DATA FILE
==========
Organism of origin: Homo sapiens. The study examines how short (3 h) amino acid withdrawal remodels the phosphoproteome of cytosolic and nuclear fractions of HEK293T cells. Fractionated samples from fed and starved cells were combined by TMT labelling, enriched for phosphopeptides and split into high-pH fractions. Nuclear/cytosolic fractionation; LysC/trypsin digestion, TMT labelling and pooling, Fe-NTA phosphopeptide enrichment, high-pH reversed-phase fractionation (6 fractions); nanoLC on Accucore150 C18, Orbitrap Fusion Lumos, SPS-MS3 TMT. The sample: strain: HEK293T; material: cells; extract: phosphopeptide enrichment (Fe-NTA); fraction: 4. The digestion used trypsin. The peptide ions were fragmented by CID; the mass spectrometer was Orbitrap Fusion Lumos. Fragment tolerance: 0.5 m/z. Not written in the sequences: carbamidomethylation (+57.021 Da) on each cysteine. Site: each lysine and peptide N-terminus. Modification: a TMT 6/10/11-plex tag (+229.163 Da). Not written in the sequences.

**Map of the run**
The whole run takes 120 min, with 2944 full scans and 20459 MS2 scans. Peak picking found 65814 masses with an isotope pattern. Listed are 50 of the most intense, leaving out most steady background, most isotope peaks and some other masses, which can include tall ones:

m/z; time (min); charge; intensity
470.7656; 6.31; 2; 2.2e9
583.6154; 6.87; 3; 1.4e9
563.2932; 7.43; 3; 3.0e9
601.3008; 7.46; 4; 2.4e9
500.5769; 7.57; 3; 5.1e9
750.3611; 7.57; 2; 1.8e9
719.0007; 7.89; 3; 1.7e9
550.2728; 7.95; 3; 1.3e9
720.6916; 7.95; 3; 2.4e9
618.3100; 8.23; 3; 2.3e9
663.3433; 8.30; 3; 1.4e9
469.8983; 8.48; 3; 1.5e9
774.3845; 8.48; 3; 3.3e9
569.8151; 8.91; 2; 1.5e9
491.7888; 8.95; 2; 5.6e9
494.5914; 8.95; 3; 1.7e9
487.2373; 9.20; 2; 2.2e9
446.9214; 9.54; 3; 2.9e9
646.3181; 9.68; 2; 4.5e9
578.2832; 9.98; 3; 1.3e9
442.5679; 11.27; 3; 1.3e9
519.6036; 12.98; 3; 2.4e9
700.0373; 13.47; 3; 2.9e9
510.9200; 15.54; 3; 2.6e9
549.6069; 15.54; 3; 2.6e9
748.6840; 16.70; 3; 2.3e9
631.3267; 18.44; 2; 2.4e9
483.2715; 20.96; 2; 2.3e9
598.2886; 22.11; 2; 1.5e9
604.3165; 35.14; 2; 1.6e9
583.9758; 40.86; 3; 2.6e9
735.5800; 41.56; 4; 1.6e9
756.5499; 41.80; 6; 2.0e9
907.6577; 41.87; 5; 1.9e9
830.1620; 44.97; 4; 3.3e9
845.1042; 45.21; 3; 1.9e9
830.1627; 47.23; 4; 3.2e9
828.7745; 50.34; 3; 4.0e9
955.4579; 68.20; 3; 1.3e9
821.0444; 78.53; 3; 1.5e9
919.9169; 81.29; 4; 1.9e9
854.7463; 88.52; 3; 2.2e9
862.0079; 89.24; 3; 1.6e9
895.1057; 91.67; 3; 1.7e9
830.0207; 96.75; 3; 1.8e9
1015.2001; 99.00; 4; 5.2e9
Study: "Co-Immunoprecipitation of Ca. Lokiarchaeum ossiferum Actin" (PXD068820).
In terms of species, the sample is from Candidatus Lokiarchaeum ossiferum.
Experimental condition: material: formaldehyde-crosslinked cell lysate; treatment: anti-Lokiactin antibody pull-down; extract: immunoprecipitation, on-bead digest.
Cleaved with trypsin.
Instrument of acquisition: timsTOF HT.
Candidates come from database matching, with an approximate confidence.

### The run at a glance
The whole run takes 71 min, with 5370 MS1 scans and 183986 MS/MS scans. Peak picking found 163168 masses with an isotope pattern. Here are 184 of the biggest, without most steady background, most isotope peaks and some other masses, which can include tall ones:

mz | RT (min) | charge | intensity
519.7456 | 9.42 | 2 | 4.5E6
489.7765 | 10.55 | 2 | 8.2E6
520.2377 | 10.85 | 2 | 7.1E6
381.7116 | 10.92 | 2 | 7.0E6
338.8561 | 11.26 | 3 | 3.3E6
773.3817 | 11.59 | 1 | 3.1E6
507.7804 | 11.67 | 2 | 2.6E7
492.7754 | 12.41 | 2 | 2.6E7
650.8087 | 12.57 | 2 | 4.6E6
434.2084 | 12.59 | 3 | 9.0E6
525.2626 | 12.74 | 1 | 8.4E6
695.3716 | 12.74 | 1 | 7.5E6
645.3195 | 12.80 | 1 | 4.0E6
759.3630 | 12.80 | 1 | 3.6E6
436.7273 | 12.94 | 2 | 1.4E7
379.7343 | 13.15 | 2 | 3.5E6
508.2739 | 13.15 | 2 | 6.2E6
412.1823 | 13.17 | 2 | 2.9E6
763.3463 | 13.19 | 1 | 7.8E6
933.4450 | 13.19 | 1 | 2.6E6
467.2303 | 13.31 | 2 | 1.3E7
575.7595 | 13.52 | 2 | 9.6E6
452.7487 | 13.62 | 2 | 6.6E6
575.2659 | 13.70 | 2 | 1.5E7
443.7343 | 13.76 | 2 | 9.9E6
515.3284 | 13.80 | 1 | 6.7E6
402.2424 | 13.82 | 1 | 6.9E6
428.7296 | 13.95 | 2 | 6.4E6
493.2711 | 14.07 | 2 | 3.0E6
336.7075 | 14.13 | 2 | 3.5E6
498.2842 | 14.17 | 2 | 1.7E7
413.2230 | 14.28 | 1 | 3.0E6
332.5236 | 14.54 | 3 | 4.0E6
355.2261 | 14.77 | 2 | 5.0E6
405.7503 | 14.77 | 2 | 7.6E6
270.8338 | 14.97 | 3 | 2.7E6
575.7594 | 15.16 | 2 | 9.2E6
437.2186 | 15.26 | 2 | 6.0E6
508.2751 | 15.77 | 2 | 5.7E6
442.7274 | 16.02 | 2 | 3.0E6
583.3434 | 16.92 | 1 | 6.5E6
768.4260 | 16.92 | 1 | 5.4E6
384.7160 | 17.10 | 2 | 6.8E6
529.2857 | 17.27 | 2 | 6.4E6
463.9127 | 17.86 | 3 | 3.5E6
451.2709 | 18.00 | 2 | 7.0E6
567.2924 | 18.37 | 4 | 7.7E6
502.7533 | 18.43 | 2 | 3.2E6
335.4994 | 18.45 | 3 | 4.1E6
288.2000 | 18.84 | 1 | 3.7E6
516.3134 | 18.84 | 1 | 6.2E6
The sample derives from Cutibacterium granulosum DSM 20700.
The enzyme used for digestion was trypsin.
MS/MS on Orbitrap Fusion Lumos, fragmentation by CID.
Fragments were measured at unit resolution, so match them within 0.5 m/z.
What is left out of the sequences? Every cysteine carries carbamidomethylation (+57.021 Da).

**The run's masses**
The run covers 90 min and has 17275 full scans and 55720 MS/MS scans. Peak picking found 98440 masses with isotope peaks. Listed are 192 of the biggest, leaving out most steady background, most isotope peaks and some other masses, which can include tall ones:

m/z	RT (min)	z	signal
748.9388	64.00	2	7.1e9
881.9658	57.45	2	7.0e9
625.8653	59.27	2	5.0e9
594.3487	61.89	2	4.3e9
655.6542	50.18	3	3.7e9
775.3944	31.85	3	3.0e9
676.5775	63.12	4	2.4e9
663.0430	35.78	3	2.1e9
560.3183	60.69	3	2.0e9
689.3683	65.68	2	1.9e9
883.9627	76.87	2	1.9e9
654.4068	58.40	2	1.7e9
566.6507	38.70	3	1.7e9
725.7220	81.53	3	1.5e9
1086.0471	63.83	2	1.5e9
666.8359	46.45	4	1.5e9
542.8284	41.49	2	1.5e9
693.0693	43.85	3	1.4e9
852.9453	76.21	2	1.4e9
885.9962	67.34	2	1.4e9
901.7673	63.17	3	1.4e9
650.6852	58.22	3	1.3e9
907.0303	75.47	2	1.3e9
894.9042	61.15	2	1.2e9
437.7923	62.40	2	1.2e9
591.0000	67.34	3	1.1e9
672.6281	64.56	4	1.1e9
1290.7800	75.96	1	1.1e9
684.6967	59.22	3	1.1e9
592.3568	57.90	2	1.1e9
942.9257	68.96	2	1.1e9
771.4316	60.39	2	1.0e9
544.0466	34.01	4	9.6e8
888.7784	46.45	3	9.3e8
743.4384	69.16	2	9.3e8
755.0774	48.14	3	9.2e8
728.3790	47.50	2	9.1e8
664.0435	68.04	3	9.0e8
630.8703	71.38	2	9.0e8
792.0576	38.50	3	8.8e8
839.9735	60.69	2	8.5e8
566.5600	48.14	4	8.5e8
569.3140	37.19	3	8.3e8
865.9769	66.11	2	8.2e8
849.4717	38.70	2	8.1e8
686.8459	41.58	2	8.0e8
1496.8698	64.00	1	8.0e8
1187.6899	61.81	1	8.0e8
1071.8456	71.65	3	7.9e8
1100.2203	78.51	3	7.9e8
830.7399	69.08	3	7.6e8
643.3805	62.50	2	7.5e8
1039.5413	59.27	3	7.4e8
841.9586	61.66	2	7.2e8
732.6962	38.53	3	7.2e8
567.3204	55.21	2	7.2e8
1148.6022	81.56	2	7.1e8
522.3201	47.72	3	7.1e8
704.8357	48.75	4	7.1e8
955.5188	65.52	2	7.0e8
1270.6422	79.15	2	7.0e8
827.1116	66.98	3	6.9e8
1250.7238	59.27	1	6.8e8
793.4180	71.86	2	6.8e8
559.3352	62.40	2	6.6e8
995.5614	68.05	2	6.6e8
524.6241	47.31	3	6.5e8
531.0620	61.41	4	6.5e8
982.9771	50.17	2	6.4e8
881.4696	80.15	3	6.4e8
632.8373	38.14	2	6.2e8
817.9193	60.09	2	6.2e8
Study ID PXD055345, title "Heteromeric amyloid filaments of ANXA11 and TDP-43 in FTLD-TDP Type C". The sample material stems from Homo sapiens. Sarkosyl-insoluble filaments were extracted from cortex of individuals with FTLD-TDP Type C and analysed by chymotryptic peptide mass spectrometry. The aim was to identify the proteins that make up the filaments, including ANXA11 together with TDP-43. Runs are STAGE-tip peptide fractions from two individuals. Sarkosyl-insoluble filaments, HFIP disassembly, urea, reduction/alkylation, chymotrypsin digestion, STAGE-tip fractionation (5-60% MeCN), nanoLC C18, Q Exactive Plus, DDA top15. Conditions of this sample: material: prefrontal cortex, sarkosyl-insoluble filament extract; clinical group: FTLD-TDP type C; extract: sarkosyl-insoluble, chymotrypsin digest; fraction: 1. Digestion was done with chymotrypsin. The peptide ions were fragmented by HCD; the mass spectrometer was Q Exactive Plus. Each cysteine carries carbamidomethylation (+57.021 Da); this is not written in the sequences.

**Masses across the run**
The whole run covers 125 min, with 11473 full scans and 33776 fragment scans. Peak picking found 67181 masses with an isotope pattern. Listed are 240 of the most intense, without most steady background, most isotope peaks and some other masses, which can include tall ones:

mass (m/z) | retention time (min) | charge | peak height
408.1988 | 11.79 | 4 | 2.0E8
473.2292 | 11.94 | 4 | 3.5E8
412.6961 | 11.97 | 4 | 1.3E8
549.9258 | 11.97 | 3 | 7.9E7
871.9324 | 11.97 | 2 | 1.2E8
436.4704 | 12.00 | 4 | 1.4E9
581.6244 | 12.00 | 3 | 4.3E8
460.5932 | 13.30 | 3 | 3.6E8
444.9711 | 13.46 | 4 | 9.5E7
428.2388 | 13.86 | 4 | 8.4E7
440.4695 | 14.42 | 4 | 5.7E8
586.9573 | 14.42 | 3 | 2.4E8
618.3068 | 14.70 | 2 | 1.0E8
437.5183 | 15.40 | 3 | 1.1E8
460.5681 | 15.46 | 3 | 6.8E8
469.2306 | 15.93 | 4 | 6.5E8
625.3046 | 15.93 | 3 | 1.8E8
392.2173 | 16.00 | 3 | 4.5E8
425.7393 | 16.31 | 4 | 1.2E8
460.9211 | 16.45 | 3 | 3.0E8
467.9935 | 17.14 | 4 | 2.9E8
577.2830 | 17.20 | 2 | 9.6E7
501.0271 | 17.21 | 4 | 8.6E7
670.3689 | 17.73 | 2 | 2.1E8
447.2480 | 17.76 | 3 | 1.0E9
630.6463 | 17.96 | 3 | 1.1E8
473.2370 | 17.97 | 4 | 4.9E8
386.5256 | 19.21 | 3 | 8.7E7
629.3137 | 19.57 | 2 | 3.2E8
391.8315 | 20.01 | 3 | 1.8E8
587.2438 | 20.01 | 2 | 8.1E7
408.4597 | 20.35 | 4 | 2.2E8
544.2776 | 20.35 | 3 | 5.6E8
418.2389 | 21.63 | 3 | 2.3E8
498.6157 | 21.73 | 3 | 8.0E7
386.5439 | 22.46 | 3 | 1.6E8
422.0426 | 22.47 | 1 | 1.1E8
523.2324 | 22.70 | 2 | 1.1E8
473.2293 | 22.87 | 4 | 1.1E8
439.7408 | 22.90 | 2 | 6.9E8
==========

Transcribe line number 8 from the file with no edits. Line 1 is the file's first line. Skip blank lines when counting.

601.3008; 7.46; 4; 2.4e9